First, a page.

The U.S. condemned the militants for seizing the isolated plant 800 miles south of the capital, Algiers, in the Sahara Desert. But it offered no details about how many American hostages had been taken and whether they were still in captivity or even alive.
Militants with the Masked Brigade, a Mali-based al-Qaida offshoot that has been speaking through a Mauritanian news outlet, said the Algerians opened fire Thursday as the militants tried to leave the vast Ain Amenas energy complex with their hostages. They claimed that 35 hostages and 15 militants died but seven hostages survived when Algerian helicopters strafed their convoy.
Secretary of State Hillary Rodham Clinton said U.S. counterterrorism officials were in touch with their Algerian counterparts and that she planned to speak Thursday with Algerian Prime Minister Abdelmalek Sellal for the second time in as many days. She made a vague reference to ongoing U.S. “planning,” without elaborating.
“The security of our Americans who are held hostage is our highest priority,” Clinton told reporters. “Because of the fluidity and the fact that there is a lot of planning going on, I cannot give you any further details.”
“This is a serious and sensitive situation,” Pentagon spokesman George Little told reporters traveling with Defense Secretary Leon Panetta in England. Little said military officials were actively seeking information, and that Panetta had been briefed by senior military officials.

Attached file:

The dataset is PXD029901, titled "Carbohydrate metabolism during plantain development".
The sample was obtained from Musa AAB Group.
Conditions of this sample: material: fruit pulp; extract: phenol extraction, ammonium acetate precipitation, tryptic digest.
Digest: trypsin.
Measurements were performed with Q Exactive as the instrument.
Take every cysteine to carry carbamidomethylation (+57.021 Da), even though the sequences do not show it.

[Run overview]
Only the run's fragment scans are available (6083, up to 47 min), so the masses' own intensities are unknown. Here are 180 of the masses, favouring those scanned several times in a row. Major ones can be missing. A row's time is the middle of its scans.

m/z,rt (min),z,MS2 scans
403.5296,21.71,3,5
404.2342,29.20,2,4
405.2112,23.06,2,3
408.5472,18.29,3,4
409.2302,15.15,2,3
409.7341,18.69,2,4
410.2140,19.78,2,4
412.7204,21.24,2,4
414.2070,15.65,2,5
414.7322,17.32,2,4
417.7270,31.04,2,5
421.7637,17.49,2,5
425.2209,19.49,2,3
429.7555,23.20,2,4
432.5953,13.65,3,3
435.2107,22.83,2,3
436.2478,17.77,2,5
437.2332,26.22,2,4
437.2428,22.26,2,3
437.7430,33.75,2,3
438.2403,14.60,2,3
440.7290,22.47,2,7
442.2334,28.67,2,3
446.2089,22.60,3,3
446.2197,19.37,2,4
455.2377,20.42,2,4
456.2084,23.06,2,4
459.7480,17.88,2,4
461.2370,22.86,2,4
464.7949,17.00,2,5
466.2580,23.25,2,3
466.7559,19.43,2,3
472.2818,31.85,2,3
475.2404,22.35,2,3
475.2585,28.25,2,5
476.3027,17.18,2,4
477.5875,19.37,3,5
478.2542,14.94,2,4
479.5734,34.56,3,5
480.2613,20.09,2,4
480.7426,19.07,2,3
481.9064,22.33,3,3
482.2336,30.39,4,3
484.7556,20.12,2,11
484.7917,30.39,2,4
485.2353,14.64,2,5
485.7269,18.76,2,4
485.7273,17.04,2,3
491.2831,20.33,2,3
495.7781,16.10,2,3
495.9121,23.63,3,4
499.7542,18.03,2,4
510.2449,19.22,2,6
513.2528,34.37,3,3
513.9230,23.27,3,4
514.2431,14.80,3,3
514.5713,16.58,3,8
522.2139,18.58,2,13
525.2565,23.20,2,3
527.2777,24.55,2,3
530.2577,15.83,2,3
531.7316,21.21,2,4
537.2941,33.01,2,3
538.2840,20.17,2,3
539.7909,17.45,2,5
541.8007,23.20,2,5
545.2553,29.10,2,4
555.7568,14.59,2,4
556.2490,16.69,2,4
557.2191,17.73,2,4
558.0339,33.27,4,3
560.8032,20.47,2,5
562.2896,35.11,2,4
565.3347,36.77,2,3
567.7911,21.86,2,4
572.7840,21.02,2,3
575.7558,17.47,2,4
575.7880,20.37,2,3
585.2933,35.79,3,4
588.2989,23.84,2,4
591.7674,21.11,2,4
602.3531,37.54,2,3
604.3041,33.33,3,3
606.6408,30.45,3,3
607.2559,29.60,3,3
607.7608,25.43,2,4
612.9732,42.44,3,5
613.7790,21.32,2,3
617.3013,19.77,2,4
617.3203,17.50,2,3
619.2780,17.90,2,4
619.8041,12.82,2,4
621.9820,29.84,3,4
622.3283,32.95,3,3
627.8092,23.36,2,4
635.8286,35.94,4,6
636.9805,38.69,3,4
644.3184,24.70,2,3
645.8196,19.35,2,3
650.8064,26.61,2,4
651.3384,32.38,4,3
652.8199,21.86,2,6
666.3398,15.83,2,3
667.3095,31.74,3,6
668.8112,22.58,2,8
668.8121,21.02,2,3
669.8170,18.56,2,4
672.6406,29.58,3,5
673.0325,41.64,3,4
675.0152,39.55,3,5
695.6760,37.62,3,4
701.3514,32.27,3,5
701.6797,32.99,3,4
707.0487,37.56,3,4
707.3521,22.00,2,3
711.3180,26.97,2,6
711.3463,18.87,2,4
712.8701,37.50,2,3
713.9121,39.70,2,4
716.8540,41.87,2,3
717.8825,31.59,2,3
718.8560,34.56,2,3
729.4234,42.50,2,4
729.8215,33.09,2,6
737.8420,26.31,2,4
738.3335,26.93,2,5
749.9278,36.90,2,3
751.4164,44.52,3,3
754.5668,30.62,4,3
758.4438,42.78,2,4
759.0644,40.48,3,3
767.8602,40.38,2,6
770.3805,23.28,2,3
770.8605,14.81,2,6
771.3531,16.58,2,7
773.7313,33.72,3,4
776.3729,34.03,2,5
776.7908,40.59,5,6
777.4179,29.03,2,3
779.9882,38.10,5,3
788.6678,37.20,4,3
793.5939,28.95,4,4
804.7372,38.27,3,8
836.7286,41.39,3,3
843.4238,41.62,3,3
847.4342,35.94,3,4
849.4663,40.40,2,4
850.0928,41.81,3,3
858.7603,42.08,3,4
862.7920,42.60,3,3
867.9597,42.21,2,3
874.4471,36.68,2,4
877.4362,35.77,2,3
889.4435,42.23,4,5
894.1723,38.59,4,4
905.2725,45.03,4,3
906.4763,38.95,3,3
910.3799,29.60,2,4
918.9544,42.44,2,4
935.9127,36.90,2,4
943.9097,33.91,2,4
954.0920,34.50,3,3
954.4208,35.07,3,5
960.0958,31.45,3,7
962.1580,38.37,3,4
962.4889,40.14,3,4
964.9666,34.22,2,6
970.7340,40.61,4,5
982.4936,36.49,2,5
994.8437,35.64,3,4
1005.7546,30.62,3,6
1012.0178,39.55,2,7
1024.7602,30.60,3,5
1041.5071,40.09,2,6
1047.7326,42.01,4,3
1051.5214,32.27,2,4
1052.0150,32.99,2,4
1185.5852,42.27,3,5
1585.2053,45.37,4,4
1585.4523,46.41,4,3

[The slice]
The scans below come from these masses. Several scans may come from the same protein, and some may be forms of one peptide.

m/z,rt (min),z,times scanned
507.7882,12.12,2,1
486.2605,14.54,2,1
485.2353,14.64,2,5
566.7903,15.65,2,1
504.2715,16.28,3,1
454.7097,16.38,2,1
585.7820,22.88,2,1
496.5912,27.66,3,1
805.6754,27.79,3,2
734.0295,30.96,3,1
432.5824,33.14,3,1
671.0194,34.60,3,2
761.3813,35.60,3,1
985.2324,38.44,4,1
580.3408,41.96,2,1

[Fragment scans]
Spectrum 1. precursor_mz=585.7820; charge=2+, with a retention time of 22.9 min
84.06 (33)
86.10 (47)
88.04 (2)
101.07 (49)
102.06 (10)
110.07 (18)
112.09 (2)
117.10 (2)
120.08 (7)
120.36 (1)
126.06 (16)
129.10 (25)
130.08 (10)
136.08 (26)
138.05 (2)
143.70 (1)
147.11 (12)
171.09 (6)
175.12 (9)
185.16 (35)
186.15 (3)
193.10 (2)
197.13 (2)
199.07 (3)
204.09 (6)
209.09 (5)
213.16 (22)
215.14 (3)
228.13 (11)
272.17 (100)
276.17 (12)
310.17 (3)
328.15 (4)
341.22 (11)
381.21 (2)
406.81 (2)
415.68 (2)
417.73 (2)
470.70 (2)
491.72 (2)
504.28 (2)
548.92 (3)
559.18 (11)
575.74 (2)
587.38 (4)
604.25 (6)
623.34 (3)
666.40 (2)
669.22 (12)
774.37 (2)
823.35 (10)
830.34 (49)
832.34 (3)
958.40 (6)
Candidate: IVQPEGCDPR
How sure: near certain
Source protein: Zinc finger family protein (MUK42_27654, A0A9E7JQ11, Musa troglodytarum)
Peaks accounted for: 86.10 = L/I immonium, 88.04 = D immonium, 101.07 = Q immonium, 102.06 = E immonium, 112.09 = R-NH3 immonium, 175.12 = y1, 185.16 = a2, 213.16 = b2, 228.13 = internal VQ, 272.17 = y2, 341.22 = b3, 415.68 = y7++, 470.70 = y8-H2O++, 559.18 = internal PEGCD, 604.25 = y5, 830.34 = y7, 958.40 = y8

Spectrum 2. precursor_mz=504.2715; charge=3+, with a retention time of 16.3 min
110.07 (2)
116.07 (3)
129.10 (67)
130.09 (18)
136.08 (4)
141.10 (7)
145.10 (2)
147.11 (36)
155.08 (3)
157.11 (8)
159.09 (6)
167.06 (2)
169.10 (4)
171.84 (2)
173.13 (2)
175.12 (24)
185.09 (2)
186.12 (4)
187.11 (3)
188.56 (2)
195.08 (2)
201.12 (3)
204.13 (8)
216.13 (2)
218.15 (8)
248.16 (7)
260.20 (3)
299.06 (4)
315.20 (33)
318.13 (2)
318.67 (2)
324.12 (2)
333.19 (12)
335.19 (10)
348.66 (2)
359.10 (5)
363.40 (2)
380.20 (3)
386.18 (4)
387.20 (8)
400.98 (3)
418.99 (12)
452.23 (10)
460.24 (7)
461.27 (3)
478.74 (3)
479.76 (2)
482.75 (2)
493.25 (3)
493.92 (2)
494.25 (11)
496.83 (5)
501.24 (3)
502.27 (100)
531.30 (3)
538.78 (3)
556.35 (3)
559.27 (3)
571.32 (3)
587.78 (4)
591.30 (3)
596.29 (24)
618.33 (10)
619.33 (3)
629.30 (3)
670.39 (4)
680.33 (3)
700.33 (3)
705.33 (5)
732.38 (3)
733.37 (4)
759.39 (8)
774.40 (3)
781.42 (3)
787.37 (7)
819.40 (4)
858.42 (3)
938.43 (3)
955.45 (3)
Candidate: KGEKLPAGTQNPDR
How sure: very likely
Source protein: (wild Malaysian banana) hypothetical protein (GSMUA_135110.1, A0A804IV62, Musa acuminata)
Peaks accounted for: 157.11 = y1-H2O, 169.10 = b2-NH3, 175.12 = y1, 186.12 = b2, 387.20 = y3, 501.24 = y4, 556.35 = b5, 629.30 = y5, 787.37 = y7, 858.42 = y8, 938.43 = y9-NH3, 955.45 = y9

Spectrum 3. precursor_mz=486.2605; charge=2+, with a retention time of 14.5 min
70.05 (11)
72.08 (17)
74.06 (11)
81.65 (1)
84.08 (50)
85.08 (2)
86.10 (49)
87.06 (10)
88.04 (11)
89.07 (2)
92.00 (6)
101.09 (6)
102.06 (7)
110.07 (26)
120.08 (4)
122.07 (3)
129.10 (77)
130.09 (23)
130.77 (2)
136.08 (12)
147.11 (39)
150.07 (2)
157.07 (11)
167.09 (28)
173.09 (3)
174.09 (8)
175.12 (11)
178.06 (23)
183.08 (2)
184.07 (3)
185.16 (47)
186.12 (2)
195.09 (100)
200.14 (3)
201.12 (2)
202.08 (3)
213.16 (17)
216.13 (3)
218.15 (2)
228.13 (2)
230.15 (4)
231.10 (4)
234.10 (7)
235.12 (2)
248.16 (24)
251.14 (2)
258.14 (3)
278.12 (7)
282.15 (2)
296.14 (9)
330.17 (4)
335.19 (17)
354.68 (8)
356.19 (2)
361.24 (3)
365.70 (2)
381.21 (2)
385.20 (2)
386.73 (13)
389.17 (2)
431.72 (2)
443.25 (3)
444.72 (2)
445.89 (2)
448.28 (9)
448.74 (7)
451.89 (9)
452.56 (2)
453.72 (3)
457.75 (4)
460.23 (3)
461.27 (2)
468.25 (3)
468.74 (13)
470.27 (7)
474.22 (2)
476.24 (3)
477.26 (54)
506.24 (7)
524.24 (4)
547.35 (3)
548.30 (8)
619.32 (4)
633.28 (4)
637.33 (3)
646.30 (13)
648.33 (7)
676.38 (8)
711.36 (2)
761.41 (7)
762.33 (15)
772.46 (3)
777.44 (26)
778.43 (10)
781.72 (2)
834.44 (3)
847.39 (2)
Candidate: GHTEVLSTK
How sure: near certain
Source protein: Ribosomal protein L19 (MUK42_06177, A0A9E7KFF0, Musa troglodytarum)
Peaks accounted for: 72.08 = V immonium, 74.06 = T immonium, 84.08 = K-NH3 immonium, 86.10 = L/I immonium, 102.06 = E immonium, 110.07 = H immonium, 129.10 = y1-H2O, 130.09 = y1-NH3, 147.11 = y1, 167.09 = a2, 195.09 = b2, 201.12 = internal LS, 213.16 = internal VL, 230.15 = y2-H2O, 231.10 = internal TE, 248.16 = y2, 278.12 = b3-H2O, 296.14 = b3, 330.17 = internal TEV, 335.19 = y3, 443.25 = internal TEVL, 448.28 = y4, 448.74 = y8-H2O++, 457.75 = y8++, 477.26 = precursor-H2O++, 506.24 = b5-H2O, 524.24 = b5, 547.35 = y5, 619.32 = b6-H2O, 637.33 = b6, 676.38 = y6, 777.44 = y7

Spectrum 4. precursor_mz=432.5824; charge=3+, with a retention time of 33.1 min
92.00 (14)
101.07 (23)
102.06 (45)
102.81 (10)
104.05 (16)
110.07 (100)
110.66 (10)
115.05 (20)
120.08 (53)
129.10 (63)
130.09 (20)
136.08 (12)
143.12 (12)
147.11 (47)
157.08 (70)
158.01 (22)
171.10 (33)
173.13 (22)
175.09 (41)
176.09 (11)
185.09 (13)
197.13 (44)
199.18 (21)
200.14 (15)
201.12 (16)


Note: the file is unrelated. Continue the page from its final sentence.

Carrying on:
Militants earlier said they were holding seven Americans, but the administration confirmed only that Americans were among those taken.
“We are deeply concerned about any loss of innocent life and are seeking clarity from the government of Algeria,” White House press secretary Jay Carney told reporters.
During her conversation with Algeria’s prime minister Wednesday, Clinton expressed Washington’s “willingness to be helpful,” State Department spokeswoman Victoria Nuland said. They also discussed what type of assistance might be needed, Nuland added, but declined to provide details.
A senior U.S. military official said the military offered Algeria hostage-rescue teams on Wednesdays, but the offer was refused. The official spoke on condition of anonymity because he wasn’t authorized to discuss the offer publicly.
Nuland said the United States also was in contact with American businesses across North Africa and the Middle East to help them guard against the possibility of copycat attacks.
Associated Press writers Lolita C. Baldor in London and Kimberly Dozier and Julie Pace in Washington contributed to this report.